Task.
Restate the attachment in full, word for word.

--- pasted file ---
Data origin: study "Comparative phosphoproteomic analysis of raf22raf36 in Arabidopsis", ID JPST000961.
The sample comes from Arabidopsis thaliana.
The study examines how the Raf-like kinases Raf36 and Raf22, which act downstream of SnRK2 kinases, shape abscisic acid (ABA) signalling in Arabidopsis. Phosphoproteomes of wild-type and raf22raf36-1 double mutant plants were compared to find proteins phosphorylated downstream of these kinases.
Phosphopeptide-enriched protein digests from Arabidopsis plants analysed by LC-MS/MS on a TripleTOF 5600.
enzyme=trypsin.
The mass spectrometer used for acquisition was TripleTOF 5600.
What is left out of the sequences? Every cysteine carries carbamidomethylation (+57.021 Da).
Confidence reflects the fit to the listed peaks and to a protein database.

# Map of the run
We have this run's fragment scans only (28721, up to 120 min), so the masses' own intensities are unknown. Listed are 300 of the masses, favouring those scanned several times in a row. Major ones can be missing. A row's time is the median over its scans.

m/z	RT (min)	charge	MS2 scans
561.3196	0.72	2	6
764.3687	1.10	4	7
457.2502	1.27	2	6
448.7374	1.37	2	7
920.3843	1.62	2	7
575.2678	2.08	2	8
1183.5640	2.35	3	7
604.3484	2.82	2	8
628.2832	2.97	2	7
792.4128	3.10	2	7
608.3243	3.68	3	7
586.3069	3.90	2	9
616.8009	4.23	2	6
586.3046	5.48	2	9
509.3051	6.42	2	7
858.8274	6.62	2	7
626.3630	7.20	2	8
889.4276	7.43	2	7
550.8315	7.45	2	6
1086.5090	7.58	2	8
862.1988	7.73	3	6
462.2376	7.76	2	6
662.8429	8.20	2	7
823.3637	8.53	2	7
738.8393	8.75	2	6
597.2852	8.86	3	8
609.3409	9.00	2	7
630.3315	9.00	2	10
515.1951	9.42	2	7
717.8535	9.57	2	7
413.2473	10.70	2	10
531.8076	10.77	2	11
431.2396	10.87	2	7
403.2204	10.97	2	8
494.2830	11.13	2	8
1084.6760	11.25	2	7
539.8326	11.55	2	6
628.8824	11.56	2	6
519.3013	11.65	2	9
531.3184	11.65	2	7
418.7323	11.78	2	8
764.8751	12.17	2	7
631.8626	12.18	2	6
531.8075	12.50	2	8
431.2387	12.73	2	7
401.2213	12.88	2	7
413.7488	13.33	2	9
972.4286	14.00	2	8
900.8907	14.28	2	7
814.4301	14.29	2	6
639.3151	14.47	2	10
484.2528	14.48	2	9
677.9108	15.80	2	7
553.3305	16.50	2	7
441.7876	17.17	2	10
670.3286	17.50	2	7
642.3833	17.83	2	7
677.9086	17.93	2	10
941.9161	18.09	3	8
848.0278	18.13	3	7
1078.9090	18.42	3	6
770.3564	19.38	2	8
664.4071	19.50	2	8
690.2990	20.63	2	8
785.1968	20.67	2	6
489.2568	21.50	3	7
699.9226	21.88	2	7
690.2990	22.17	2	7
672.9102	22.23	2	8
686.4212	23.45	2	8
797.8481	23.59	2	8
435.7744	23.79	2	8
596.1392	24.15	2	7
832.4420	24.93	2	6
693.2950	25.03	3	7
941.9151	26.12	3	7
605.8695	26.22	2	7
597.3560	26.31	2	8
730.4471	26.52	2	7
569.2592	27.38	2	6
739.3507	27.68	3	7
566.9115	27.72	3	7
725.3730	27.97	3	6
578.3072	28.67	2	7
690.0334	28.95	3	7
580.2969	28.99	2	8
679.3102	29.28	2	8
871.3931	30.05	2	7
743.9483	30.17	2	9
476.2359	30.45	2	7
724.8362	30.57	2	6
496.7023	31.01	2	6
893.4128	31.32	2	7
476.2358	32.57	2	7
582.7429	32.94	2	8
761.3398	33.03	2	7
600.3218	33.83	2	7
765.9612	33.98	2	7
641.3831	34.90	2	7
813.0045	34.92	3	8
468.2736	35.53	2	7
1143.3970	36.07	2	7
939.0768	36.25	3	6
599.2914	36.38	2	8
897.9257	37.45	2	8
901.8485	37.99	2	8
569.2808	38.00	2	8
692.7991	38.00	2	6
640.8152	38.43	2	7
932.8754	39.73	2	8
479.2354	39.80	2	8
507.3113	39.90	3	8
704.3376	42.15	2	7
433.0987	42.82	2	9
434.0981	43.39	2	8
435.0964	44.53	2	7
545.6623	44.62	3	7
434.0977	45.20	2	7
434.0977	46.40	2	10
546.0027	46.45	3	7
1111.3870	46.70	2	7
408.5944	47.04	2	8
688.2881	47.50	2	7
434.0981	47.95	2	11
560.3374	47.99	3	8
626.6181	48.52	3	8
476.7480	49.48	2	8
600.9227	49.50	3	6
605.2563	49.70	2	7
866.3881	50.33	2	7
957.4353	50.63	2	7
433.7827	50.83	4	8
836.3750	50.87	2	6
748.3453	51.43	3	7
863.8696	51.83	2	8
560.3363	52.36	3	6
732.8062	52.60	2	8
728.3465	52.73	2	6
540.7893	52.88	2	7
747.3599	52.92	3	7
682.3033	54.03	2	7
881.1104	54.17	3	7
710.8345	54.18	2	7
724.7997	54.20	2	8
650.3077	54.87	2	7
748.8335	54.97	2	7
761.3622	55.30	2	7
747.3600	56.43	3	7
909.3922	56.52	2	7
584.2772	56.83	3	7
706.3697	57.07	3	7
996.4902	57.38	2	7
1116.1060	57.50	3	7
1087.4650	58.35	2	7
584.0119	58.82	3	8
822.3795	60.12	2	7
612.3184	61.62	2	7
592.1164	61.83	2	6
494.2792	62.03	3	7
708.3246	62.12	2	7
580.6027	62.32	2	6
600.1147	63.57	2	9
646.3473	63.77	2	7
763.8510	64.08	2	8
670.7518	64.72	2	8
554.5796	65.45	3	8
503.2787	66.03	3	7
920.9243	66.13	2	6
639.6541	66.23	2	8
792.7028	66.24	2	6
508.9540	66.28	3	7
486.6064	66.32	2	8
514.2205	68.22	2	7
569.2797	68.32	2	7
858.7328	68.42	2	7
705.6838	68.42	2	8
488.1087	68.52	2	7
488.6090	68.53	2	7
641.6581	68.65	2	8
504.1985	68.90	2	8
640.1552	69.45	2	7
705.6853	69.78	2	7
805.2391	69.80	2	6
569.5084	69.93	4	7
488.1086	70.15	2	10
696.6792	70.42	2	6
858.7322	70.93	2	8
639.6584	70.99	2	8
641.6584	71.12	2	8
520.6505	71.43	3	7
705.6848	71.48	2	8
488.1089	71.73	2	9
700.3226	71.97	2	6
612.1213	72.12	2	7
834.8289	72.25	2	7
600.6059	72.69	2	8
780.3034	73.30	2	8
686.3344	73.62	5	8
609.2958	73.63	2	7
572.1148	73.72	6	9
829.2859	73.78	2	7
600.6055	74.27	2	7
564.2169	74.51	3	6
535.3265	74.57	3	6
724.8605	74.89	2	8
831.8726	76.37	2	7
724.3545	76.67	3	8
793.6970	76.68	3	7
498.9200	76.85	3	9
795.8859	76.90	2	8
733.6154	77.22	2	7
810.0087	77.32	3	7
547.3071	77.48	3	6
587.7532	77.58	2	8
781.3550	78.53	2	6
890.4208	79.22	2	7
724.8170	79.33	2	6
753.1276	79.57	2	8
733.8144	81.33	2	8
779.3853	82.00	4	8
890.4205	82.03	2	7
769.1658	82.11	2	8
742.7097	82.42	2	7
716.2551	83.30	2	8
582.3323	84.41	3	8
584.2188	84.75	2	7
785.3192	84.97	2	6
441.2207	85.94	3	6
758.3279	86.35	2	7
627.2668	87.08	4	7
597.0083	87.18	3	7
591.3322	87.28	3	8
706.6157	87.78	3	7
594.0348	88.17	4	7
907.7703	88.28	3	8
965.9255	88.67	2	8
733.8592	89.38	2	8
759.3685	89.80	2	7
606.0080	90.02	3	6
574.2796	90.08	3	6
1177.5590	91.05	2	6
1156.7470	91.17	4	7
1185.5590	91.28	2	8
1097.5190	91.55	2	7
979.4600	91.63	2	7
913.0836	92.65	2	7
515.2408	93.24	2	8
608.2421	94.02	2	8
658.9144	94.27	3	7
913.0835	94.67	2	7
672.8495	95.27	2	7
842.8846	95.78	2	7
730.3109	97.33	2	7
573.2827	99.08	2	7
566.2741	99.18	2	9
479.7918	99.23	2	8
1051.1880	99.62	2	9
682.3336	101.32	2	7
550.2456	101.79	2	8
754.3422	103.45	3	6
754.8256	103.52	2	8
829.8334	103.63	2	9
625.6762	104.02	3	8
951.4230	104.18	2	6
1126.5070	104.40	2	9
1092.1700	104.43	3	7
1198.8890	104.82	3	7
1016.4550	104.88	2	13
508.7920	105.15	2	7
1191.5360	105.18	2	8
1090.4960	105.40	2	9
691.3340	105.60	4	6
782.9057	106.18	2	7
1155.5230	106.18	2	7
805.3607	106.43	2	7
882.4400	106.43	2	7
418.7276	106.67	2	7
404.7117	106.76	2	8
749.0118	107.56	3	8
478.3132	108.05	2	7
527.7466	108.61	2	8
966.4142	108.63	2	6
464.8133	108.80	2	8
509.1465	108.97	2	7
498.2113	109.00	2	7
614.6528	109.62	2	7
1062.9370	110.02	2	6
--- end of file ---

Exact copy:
Data origin: study "Comparative phosphoproteomic analysis of raf22raf36 in Arabidopsis", ID JPST000961.
The sample comes from Arabidopsis thaliana.
The study examines how the Raf-like kinases Raf36 and Raf22, which act downstream of SnRK2 kinases, shape abscisic acid (ABA) signalling in Arabidopsis. Phosphoproteomes of wild-type and raf22raf36-1 double mutant plants were compared to find proteins phosphorylated downstream of these kinases.
Phosphopeptide-enriched protein digests from Arabidopsis plants analysed by LC-MS/MS on a TripleTOF 5600.
enzyme=trypsin.
The mass spectrometer used for acquisition was TripleTOF 5600.
What is left out of the sequences? Every cysteine carries carbamidomethylation (+57.021 Da).
Confidence reflects the fit to the listed peaks and to a protein database.

# Map of the run
We have this run's fragment scans only (28721, up to 120 min), so the masses' own intensities are unknown. Listed are 300 of the masses, favouring those scanned several times in a row. Major ones can be missing. A row's time is the median over its scans.

m/z	RT (min)	charge	MS2 scans
561.3196	0.72	2	6
764.3687	1.10	4	7
457.2502	1.27	2	6
448.7374	1.37	2	7
920.3843	1.62	2	7
575.2678	2.08	2	8
1183.5640	2.35	3	7
604.3484	2.82	2	8
628.2832	2.97	2	7
792.4128	3.10	2	7
608.3243	3.68	3	7
586.3069	3.90	2	9
616.8009	4.23	2	6
586.3046	5.48	2	9
509.3051	6.42	2	7
858.8274	6.62	2	7
626.3630	7.20	2	8
889.4276	7.43	2	7
550.8315	7.45	2	6
1086.5090	7.58	2	8
862.1988	7.73	3	6
462.2376	7.76	2	6
662.8429	8.20	2	7
823.3637	8.53	2	7
738.8393	8.75	2	6
597.2852	8.86	3	8
609.3409	9.00	2	7
630.3315	9.00	2	10
515.1951	9.42	2	7
717.8535	9.57	2	7
413.2473	10.70	2	10
531.8076	10.77	2	11
431.2396	10.87	2	7
403.2204	10.97	2	8
494.2830	11.13	2	8
1084.6760	11.25	2	7
539.8326	11.55	2	6
628.8824	11.56	2	6
519.3013	11.65	2	9
531.3184	11.65	2	7
418.7323	11.78	2	8
764.8751	12.17	2	7
631.8626	12.18	2	6
531.8075	12.50	2	8
431.2387	12.73	2	7
401.2213	12.88	2	7
413.7488	13.33	2	9
972.4286	14.00	2	8
900.8907	14.28	2	7
814.4301	14.29	2	6
639.3151	14.47	2	10
484.2528	14.48	2	9
677.9108	15.80	2	7
553.3305	16.50	2	7
441.7876	17.17	2	10
670.3286	17.50	2	7
642.3833	17.83	2	7
677.9086	17.93	2	10
941.9161	18.09	3	8
848.0278	18.13	3	7
1078.9090	18.42	3	6
770.3564	19.38	2	8
664.4071	19.50	2	8
690.2990	20.63	2	8
785.1968	20.67	2	6
489.2568	21.50	3	7
699.9226	21.88	2	7
690.2990	22.17	2	7
672.9102	22.23	2	8
686.4212	23.45	2	8
797.8481	23.59	2	8
435.7744	23.79	2	8
596.1392	24.15	2	7
832.4420	24.93	2	6
693.2950	25.03	3	7
941.9151	26.12	3	7
605.8695	26.22	2	7
597.3560	26.31	2	8
730.4471	26.52	2	7
569.2592	27.38	2	6
739.3507	27.68	3	7
566.9115	27.72	3	7
725.3730	27.97	3	6
578.3072	28.67	2	7
690.0334	28.95	3	7
580.2969	28.99	2	8
679.3102	29.28	2	8
871.3931	30.05	2	7
743.9483	30.17	2	9
476.2359	30.45	2	7
724.8362	30.57	2	6
496.7023	31.01	2	6
893.4128	31.32	2	7
476.2358	32.57	2	7
582.7429	32.94	2	8
761.3398	33.03	2	7
600.3218	33.83	2	7
765.9612	33.98	2	7
641.3831	34.90	2	7
813.0045	34.92	3	8
468.2736	35.53	2	7
1143.3970	36.07	2	7
939.0768	36.25	3	6
599.2914	36.38	2	8
897.9257	37.45	2	8
901.8485	37.99	2	8
569.2808	38.00	2	8
692.7991	38.00	2	6
640.8152	38.43	2	7
932.8754	39.73	2	8
479.2354	39.80	2	8
507.3113	39.90	3	8
704.3376	42.15	2	7
433.0987	42.82	2	9
434.0981	43.39	2	8
435.0964	44.53	2	7
545.6623	44.62	3	7
434.0977	45.20	2	7
434.0977	46.40	2	10
546.0027	46.45	3	7
1111.3870	46.70	2	7
408.5944	47.04	2	8
688.2881	47.50	2	7
434.0981	47.95	2	11
560.3374	47.99	3	8
626.6181	48.52	3	8
476.7480	49.48	2	8
600.9227	49.50	3	6
605.2563	49.70	2	7
866.3881	50.33	2	7
957.4353	50.63	2	7
433.7827	50.83	4	8
836.3750	50.87	2	6
748.3453	51.43	3	7
863.8696	51.83	2	8
560.3363	52.36	3	6
732.8062	52.60	2	8
728.3465	52.73	2	6
540.7893	52.88	2	7
747.3599	52.92	3	7
682.3033	54.03	2	7
881.1104	54.17	3	7
710.8345	54.18	2	7
724.7997	54.20	2	8
650.3077	54.87	2	7
748.8335	54.97	2	7
761.3622	55.30	2	7
747.3600	56.43	3	7
909.3922	56.52	2	7
584.2772	56.83	3	7
706.3697	57.07	3	7
996.4902	57.38	2	7
1116.1060	57.50	3	7
1087.4650	58.35	2	7
584.0119	58.82	3	8
822.3795	60.12	2	7
612.3184	61.62	2	7
592.1164	61.83	2	6
494.2792	62.03	3	7
708.3246	62.12	2	7
580.6027	62.32	2	6
600.1147	63.57	2	9
646.3473	63.77	2	7
763.8510	64.08	2	8
670.7518	64.72	2	8
554.5796	65.45	3	8
503.2787	66.03	3	7
920.9243	66.13	2	6
639.6541	66.23	2	8
792.7028	66.24	2	6
508.9540	66.28	3	7
486.6064	66.32	2	8
514.2205	68.22	2	7
569.2797	68.32	2	7
858.7328	68.42	2	7
705.6838	68.42	2	8
488.1087	68.52	2	7
488.6090	68.53	2	7
641.6581	68.65	2	8
504.1985	68.90	2	8
640.1552	69.45	2	7
705.6853	69.78	2	7
805.2391	69.80	2	6
569.5084	69.93	4	7
488.1086	70.15	2	10
696.6792	70.42	2	6
858.7322	70.93	2	8
639.6584	70.99	2	8
641.6584	71.12	2	8
520.6505	71.43	3	7
705.6848	71.48	2	8
488.1089	71.73	2	9
700.3226	71.97	2	6
612.1213	72.12	2	7
834.8289	72.25	2	7
600.6059	72.69	2	8
780.3034	73.30	2	8
686.3344	73.62	5	8
609.2958	73.63	2	7
572.1148	73.72	6	9
829.2859	73.78	2	7
600.6055	74.27	2	7
564.2169	74.51	3	6
535.3265	74.57	3	6
724.8605	74.89	2	8
831.8726	76.37	2	7
724.3545	76.67	3	8
793.6970	76.68	3	7
498.9200	76.85	3	9
795.8859	76.90	2	8
733.6154	77.22	2	7
810.0087	77.32	3	7
547.3071	77.48	3	6
587.7532	77.58	2	8
781.3550	78.53	2	6
890.4208	79.22	2	7
724.8170	79.33	2	6
753.1276	79.57	2	8
733.8144	81.33	2	8
779.3853	82.00	4	8
890.4205	82.03	2	7
769.1658	82.11	2	8
742.7097	82.42	2	7
716.2551	83.30	2	8
582.3323	84.41	3	8
584.2188	84.75	2	7
785.3192	84.97	2	6
441.2207	85.94	3	6
758.3279	86.35	2	7
627.2668	87.08	4	7
597.0083	87.18	3	7
591.3322	87.28	3	8
706.6157	87.78	3	7
594.0348	88.17	4	7
907.7703	88.28	3	8
965.9255	88.67	2	8
733.8592	89.38	2	8
759.3685	89.80	2	7
606.0080	90.02	3	6
574.2796	90.08	3	6
1177.5590	91.05	2	6
1156.7470	91.17	4	7
1185.5590	91.28	2	8
1097.5190	91.55	2	7
979.4600	91.63	2	7
913.0836	92.65	2	7
515.2408	93.24	2	8
608.2421	94.02	2	8
658.9144	94.27	3	7
913.0835	94.67	2	7
672.8495	95.27	2	7
842.8846	95.78	2	7
730.3109	97.33	2	7
573.2827	99.08	2	7
566.2741	99.18	2	9
479.7918	99.23	2	8
1051.1880	99.62	2	9
682.3336	101.32	2	7
550.2456	101.79	2	8
754.3422	103.45	3	6
754.8256	103.52	2	8
829.8334	103.63	2	9
625.6762	104.02	3	8
951.4230	104.18	2	6
1126.5070	104.40	2	9
1092.1700	104.43	3	7
1198.8890	104.82	3	7
1016.4550	104.88	2	13
508.7920	105.15	2	7
1191.5360	105.18	2	8
1090.4960	105.40	2	9
691.3340	105.60	4	6
782.9057	106.18	2	7
1155.5230	106.18	2	7
805.3607	106.43	2	7
882.4400	106.43	2	7
418.7276	106.67	2	7
404.7117	106.76	2	8
749.0118	107.56	3	8
478.3132	108.05	2	7
527.7466	108.61	2	8
966.4142	108.63	2	6
464.8133	108.80	2	8
509.1465	108.97	2	7
498.2113	109.00	2	7
614.6528	109.62	2	7
1062.9370	110.02	2	6